Phumla Williams Special Correspondent
The dream and vision of the founding fathers of the Organisation of African Unity (OAU), now known as the African Union (AU) was for a united and prosperous continent which benefited all her people.
Today, those dreams are a step closer to reality with the advent of the African Continental Free Trade Area (AfCFTA), which creates a single continental market for goods and services in Africa.
It responds to the aspirations of Agenda 2063, which is underpinned by the AU’s vision to build an integrated, prosperous and peaceful Africa that is a dynamic force in the international arena.
AfCFTA is one of the flagship projects of the African Union’s Agenda 2063, and it will help the continent to address challenges of youth unemployment, skills development, industrialisation, women empowerment and infrastructure development.
It will create a single super market for goods and services, which will strengthen trade and inter-African investment.
When President Cyril Ramaphosa signed the Kigali Declaration in March 2018, he reaffirmed South Africa’s commitment to sign the AfCFTA Agreement once South Africa’s legal and constitutional processes have been completed.
True to this commitment, South Africa deposited its instrument of the AfCFTA Ratification Agreement on the February 10, 2019.
The AfCFTA was officially launched at the 12th Extraordinary Summit of the African Union (AU) in Niamey, Niger on July 7, 2019.
Nigeria and Benin became the latest two nations to sign the AfCFTA agreement at the summit, which has now been signed by 54 countries on the continent.
The agreement has now also been ratified by 27 countries.
The three biggest economies in Africa in Nigeria, South Africa and Egypt have also added their combined economic might to AfCFTA. According to the International Monetary Fund’s (IMF) latest World Economic Outlook report, the combined GDP of Africa’s three largest economies in 2017 amounted to over $960 billion.
When the economic might of the entire continent is combined, the AfCFTA brings together 54 African countries with a combined gross domestic product of more than $3,4 trillion. This is truly a massive market with staggering untapped potential.
The AfCFTA agreement will create opportunities and benefits for all the nations of the continent. It will enable companies to expand their markets by exporting goods and services across the continent.
It will contribute to the growth and diversification of our economy and therefore create jobs, as well as reduce inequality and unemployment. The agreement will also reduce tariffs and benefit entrepreneurs, including medium-to-small businesses.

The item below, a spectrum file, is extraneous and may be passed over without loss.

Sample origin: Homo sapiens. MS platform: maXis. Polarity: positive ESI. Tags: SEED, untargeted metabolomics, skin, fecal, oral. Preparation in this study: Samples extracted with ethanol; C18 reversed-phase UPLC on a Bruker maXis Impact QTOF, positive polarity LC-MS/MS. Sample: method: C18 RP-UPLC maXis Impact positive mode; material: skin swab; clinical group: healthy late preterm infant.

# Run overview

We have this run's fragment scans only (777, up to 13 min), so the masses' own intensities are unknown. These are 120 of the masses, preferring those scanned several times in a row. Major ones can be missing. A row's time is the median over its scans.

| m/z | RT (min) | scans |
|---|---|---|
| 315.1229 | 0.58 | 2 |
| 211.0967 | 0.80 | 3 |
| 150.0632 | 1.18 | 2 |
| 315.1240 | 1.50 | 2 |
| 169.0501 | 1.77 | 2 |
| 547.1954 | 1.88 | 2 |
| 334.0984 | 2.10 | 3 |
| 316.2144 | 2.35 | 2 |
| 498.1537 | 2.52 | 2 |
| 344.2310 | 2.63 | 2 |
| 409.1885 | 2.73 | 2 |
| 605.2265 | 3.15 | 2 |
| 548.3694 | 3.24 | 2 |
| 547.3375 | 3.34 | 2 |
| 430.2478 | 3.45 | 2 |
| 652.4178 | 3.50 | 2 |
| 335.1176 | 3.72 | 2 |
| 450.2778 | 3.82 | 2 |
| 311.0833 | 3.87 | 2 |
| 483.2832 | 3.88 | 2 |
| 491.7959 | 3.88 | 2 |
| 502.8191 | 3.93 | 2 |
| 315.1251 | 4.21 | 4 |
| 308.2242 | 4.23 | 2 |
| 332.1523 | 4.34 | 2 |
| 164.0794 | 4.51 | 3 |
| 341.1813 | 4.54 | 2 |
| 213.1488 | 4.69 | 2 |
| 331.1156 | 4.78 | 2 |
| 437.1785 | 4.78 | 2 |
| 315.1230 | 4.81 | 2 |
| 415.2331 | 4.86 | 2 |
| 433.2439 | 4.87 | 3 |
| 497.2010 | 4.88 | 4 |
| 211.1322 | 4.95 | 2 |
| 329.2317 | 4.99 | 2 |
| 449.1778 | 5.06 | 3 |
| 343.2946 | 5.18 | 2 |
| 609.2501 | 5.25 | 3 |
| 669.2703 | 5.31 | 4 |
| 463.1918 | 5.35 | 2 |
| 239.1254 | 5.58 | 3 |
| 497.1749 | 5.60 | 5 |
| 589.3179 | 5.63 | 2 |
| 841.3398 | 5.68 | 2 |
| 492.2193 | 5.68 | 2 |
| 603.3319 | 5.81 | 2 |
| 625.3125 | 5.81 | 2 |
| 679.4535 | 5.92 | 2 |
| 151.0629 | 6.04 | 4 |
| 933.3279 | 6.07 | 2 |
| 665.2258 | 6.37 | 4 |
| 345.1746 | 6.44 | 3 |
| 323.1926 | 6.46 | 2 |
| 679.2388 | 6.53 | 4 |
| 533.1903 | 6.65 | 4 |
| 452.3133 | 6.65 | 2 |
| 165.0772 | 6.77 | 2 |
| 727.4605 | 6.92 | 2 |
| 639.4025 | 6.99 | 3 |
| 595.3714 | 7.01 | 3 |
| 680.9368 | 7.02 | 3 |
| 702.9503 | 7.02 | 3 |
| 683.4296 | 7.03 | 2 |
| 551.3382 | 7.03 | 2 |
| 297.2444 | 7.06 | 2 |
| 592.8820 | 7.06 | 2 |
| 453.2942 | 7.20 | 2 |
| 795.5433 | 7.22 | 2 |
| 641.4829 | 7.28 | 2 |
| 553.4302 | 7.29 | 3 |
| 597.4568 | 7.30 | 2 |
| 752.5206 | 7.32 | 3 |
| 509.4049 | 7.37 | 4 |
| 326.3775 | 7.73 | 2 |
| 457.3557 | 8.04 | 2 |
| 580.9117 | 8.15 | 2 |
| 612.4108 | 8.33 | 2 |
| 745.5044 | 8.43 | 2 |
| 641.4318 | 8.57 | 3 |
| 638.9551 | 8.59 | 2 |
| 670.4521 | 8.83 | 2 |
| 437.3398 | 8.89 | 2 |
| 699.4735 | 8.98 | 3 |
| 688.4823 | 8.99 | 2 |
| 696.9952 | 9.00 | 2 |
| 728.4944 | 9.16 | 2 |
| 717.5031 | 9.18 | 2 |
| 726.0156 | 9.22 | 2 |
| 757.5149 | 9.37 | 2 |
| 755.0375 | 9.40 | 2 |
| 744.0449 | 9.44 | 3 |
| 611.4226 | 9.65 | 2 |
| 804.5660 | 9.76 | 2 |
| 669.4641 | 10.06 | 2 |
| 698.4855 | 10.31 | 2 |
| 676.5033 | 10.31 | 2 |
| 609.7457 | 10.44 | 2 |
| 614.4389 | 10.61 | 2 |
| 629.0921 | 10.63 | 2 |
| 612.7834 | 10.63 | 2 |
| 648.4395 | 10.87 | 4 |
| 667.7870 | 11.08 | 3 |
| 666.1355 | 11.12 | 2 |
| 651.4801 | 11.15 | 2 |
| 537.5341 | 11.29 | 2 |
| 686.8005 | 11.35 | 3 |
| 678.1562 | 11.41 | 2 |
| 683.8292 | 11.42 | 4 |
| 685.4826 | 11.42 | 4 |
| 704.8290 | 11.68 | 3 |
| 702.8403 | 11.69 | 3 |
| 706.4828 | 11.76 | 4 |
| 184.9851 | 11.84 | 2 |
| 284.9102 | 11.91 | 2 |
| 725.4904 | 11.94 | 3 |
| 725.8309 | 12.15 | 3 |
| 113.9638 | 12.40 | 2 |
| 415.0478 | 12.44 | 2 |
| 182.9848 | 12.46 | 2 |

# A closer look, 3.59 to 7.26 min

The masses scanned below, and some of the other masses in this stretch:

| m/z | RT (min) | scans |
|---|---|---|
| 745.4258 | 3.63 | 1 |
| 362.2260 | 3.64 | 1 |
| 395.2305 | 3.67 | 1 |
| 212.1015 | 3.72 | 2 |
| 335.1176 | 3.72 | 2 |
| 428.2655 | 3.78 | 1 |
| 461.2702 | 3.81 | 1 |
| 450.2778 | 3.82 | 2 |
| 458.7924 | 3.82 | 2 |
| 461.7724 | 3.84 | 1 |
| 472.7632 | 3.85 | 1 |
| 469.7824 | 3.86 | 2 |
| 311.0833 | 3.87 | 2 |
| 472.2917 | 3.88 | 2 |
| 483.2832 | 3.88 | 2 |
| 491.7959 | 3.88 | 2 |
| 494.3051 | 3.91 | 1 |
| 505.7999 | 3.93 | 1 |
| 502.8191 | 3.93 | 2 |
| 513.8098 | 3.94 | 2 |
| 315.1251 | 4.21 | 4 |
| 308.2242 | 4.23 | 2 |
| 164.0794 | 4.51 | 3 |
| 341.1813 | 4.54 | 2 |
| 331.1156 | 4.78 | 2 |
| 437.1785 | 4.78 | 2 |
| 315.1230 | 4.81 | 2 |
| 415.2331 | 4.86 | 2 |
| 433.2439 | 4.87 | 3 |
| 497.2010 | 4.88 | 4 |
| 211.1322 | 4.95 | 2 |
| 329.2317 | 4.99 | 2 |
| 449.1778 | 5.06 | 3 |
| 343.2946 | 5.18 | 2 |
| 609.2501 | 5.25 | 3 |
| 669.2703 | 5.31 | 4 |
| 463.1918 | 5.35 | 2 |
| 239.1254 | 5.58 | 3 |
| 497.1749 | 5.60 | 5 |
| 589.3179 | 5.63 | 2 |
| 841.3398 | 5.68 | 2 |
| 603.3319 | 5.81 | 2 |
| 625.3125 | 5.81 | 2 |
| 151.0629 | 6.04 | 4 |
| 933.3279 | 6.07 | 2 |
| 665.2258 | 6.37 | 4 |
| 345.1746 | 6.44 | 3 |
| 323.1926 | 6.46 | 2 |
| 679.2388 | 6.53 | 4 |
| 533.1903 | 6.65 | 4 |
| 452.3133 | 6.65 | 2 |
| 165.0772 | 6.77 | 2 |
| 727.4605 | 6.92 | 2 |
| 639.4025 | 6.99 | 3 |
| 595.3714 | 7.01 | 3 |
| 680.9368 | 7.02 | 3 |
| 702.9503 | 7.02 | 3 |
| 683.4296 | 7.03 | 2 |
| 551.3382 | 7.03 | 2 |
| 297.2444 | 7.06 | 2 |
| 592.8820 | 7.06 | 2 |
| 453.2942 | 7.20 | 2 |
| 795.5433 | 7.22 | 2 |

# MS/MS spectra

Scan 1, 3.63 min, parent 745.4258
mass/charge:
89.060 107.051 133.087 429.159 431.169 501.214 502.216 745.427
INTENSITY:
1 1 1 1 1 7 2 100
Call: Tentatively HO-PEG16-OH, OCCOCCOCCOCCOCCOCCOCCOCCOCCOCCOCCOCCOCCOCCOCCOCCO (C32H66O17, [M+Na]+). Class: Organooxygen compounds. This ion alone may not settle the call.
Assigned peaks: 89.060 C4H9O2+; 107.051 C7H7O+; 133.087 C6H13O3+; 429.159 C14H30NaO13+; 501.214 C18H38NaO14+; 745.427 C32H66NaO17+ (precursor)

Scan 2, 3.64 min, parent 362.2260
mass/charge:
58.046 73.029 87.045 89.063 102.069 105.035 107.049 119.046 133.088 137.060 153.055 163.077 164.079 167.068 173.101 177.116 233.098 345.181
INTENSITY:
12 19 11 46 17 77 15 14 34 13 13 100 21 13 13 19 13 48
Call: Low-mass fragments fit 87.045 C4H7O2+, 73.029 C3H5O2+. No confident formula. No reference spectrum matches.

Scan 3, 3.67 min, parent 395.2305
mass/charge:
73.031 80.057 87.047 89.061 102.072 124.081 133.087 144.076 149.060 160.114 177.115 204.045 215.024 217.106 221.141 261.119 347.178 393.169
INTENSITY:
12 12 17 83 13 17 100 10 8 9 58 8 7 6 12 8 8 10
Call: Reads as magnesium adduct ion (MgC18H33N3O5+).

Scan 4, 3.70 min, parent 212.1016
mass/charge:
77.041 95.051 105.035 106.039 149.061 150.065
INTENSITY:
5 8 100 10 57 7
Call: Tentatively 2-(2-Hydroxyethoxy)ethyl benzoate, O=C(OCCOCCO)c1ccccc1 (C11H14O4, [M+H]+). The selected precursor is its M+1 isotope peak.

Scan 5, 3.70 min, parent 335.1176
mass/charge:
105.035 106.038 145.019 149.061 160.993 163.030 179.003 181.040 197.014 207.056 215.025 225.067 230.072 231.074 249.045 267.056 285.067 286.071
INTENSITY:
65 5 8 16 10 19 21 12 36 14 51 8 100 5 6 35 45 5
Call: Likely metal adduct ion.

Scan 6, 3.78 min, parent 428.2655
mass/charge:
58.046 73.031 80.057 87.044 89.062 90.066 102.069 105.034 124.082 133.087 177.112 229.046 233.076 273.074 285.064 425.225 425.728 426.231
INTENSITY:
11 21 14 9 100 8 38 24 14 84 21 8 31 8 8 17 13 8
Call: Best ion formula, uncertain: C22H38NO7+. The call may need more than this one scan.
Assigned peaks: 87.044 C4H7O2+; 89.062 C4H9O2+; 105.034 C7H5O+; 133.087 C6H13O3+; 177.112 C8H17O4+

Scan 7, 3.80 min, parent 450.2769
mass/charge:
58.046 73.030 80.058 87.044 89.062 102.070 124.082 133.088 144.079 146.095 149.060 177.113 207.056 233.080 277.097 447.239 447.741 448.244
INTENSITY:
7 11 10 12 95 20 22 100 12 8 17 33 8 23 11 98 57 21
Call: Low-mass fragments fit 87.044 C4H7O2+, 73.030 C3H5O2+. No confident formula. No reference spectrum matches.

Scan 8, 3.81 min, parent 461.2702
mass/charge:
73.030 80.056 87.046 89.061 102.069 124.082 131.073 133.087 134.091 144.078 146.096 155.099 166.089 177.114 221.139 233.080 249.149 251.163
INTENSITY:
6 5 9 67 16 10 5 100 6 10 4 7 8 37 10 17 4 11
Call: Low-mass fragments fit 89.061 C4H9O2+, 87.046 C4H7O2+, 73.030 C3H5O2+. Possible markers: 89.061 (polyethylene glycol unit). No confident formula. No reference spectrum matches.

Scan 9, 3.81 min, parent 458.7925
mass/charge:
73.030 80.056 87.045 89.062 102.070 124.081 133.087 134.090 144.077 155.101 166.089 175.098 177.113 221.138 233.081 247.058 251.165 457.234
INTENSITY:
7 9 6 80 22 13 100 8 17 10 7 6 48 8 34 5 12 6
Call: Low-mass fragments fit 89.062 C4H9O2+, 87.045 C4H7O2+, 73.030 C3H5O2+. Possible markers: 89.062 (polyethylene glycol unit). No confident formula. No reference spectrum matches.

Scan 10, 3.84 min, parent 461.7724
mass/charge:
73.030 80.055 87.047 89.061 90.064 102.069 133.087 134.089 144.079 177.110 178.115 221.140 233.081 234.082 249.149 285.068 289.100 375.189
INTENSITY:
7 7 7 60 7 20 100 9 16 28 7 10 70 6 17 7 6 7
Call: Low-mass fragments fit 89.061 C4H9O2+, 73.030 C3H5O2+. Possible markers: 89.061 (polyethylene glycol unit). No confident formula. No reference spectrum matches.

The AfCFTA paves the way for our nations to benefit from inter-regional trade within the African continent.
It is also an opportunity for entrepreneurs from African countries to start working together in a trade tariff-free environment.
It will help to reduce trading challenges such as different regulations from one African country to another, and it brings us closer to the establishment of a common continental customs union for international trading.
By facilitating the movement of goods and services among African countries, AfCFTA will create opportunities to accelerate intra-Africa trade, grow local businesses, create jobs and increase infrastructure development on the continent.
The free trade agreement has the potential to be a game changer for the continent on all levels. It will act as a catalyst for economic growth and will benefit entrepreneurs, including medium-to-small businesses.
It is in the interest of all who live on our continent that we grow the African economy by creating jobs, providing basic services and ensuring equal access to opportunities.
To do this, we must encourage a spirit of entrepreneurship and ensure more people take up opportunities created by a single market of goods and services for 1,2 billion people.
The AfCFTA presents perhaps the greatest opportunity for Africa to fulfil its aspiration of a united, integrated and prosperous continent.
It is the dream of our founding fathers coming to life and will contribute towards the eradication of poverty, unemployment and inequality.
The writer is South Africa’s Government Communication and Information Service (GCIS) Acting Director General and the Cabinet Spokesperson